Um,..about your BFF. The Environmental Protection Agency (EPA) is unable to report an accurate number of recycled mattresses. The most it can say is “..some” are recycled. The EPA says, “Recovery of furniture and furnishings for recycling is assumed to be insignificant.”. The UK is more specific: 19%. Which means 81% are not recycled. Other sources suggest 90% to 95% do not get recycled. Although the statistics are variable, they indicate a range. In western countries somewhere between 81% and 95% of mattresses are never recycled. From our study, 90% is a conservative understatement. Worldwide, at least 9 out of 10 mattresses are discarded, end up in humongous heaps of garbage, migrate into water, soil and air, then travel the Globe, toxifying life and destabilizing our climate. In no way is this recycling. Mattress recycling rates are so insignificant, recycling mattresses is synonymous with dumping garbage. In Mattressland, just as ‘return’ did not mean return, ‘recycle’ does not mean recycle.
In Mattressland, just as ‘return’ did not mean return, ‘recycle’ does not mean recycle.
In most homes, people put paper in the yellow bag, plastics in the blue box, or which ever procedure your town uses. Most people try to do the right thing. By now, they’ve seen a news report showing their grocery store’s logo’d plastic bag in a mountain of garbage somewhere in an East Asian country. Most people realize the recycling tales corporations want them to believe, are un-believable. What some have yet to grasp is that at home and abroad, the Caspers and most PU Foam mattress providers are significant contributors to those mountains of garbage.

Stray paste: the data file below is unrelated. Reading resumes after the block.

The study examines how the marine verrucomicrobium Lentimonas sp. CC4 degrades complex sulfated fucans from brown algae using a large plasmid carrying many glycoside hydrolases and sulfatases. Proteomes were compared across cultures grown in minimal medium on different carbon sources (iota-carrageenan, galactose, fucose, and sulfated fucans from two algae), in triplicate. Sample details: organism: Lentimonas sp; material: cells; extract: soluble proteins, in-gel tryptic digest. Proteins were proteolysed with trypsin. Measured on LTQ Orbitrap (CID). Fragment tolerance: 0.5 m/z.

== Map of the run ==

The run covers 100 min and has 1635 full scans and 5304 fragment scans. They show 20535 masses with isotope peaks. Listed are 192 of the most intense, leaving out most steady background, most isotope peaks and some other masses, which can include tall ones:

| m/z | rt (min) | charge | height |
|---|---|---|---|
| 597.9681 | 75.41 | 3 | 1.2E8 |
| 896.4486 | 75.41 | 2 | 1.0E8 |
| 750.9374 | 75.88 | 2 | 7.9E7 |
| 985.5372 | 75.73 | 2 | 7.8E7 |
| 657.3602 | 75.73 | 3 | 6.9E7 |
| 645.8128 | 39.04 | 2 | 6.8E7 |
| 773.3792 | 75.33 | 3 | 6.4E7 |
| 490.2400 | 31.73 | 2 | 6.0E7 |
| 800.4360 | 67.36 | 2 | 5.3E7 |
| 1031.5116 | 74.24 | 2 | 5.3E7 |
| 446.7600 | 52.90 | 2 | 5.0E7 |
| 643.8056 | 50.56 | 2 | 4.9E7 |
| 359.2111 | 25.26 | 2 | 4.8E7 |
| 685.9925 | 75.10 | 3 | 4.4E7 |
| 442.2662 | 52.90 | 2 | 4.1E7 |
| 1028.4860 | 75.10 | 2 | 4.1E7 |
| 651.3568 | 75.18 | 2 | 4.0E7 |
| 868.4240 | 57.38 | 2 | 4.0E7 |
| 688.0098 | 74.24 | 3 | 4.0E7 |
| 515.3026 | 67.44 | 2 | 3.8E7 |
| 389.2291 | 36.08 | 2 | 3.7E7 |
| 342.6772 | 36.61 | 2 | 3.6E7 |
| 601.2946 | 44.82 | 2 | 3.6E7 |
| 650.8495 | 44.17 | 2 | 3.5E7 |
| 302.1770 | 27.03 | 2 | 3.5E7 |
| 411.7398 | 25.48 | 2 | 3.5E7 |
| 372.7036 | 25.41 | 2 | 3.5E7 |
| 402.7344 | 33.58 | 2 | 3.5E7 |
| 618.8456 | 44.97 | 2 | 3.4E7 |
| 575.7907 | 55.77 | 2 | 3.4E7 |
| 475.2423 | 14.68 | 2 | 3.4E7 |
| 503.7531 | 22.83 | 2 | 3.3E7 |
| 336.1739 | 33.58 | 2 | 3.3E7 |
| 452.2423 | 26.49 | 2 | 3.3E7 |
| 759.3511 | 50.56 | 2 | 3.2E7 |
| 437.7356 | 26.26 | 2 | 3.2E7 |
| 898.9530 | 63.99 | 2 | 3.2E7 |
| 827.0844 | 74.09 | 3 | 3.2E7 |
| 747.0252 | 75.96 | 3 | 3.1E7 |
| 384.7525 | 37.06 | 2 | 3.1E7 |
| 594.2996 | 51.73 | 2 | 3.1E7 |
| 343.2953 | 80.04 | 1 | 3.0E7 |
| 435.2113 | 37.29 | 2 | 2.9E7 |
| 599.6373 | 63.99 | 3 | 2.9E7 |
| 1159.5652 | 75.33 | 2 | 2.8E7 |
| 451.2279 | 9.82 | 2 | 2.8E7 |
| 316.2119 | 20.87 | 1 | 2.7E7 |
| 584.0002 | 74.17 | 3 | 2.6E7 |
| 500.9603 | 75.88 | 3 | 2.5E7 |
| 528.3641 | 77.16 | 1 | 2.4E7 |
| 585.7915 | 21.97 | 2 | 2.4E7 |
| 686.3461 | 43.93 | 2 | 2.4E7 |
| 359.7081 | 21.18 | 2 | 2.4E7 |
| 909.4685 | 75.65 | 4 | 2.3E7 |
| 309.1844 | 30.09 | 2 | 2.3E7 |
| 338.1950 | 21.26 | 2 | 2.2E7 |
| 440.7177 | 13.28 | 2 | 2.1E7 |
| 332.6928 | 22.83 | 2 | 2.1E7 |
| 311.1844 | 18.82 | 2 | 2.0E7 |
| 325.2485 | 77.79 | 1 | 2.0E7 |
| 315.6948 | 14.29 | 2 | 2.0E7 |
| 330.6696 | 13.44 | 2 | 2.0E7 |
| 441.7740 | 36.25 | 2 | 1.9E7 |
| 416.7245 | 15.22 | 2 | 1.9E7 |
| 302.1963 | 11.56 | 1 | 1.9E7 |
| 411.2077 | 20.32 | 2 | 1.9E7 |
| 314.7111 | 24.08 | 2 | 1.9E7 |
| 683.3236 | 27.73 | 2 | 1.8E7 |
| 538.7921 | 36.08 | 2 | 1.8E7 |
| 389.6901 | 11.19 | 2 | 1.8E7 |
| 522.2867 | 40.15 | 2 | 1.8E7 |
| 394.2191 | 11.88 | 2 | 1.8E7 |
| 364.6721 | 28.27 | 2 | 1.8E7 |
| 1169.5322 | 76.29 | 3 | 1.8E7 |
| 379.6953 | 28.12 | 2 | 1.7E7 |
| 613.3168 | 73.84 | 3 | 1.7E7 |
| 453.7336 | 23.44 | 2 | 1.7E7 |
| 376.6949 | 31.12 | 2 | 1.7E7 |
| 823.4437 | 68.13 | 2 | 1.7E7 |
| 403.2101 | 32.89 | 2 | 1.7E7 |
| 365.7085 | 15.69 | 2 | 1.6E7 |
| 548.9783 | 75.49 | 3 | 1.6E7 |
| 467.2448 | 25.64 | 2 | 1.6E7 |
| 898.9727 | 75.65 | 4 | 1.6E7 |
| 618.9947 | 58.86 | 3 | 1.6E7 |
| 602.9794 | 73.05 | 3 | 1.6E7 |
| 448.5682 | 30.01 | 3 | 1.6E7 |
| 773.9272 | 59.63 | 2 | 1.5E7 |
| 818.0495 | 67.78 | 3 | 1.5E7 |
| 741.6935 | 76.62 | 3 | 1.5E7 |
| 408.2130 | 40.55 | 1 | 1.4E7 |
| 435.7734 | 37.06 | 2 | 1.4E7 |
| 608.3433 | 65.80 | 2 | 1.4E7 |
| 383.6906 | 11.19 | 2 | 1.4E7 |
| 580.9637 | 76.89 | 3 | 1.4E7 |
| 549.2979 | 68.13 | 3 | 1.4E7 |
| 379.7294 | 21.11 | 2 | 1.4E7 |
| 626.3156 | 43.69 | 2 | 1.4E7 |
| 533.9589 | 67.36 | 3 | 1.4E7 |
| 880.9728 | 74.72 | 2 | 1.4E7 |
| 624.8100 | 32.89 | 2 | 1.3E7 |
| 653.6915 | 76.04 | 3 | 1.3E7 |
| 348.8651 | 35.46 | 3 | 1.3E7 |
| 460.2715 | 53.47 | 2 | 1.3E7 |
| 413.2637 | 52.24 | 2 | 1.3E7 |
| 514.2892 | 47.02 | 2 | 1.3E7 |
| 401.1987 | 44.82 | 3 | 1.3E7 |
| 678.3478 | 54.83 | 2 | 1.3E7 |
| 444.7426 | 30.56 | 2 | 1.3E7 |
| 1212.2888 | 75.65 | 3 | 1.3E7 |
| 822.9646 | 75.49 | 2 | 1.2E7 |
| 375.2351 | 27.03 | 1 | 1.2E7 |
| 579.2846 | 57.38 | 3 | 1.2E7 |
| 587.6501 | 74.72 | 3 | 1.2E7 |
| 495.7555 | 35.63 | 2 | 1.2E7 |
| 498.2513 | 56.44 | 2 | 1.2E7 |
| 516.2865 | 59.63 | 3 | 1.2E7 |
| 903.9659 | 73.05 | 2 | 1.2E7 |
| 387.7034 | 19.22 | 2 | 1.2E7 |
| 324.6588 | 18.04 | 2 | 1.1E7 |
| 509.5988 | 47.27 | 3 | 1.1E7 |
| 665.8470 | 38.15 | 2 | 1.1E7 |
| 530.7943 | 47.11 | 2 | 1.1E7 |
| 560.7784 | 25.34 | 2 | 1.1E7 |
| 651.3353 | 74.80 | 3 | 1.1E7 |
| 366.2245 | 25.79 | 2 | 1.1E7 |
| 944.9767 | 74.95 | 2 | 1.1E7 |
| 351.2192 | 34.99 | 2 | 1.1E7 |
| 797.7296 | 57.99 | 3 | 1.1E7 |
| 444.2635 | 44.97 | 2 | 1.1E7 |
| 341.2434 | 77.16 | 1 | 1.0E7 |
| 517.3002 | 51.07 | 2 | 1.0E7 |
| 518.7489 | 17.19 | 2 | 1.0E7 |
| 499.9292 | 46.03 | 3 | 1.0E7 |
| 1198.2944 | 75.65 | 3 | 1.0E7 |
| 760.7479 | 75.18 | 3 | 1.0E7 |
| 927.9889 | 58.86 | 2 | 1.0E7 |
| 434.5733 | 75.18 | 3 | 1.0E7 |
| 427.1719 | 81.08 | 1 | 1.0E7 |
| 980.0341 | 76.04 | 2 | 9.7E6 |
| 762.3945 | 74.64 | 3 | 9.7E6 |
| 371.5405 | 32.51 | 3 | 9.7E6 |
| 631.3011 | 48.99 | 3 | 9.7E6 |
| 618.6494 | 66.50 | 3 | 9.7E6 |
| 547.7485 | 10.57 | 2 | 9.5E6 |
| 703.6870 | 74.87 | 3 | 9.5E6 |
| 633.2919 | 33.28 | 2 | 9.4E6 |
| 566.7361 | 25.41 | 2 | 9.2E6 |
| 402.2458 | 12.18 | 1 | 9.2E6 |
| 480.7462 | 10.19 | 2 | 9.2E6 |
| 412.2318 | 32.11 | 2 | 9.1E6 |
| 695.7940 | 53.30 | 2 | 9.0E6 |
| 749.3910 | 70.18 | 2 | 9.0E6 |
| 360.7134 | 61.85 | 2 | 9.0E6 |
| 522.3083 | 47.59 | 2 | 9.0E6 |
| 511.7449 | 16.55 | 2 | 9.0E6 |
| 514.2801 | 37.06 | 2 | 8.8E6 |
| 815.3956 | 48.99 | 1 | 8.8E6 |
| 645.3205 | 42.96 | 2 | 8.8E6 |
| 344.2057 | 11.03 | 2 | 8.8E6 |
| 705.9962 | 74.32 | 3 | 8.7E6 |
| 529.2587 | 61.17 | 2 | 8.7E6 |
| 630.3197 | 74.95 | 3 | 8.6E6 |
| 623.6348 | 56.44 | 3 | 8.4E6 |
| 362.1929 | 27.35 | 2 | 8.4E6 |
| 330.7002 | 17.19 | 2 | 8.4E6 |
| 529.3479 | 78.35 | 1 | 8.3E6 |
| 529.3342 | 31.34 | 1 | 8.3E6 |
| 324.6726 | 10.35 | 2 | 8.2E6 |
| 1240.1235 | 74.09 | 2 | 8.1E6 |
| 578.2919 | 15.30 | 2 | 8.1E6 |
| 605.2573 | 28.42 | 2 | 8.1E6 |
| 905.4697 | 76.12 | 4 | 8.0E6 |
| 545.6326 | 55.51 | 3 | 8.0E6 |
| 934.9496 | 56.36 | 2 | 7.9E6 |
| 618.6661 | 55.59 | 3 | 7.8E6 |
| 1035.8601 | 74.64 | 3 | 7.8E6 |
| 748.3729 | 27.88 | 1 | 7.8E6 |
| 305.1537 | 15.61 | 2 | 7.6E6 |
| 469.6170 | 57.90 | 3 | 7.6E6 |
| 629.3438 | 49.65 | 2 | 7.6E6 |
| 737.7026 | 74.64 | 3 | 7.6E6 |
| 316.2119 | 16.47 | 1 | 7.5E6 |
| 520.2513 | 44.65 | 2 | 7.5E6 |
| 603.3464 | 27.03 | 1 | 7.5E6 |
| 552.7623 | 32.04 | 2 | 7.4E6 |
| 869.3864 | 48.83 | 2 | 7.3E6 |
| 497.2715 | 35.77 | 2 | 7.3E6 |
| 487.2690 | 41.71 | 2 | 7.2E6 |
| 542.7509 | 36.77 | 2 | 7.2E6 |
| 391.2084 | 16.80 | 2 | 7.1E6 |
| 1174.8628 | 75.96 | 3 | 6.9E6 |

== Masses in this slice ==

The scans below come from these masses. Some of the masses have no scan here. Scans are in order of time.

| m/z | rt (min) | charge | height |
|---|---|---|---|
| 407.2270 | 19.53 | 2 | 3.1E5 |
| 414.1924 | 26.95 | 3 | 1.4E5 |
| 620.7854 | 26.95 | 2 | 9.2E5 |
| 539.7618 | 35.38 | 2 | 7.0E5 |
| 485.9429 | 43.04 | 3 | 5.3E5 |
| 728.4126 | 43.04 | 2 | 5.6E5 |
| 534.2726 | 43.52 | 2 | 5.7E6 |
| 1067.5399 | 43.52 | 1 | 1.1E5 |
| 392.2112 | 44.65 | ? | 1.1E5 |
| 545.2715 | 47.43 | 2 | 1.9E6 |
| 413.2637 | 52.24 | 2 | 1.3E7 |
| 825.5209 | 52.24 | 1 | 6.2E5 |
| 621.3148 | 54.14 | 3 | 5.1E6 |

Today, most mattresses and furniture fall into a category called ‘Fast Furniture’. The EPA reports 9.7 billion pounds of the stuff arrives in The Dump every year; a catastrophe quickly catching up to the more publicized ‘Fast Fashion’ disaster. Mattress providers are no less responsible for the plasticization of the planet than the H&Ms and Zaras. If corporations are allowed to continue along their selfish, irresponsible path, consumer product corporations will produce enough petroleum derived toxics to deprive humans of the climate that sustains life.
Meanwhile, Casper’s website baldly states: “Good for the planet. Harmful Materials? Nope. High environmental standards? Always. Every mattress cover is made with recycled materials and each layer is CertiPUR certified.”. Similarly, Endy says: “We work hard to ensure our products are safe for the environment, and safe for you. All Endy foams are CeriPUR-US certified. This means they are free of harmful chemicals, so you can sleep easy.”. According to Casper and Endy, petroleum derived polyurethane foam and its chemical entourage are good for the planet and safe for the environment. It appears there are least 1,500 PU Foam mattress providers of one kind or another who agree with them. They are the members of CertiPUR-US, an entity created by The Alliance for Flexible Polyurethane Foam to certify that their own foams are, ‘certifiable’. Given science bluntly reports we have less than 10 years to constrain catastrophic Climate Breakdown, the CertiPUR-US point of view may itself end up certified as certifiably insane. While Casper and cohorts game people by denying or arguing the dose, people and planet ingest their poison.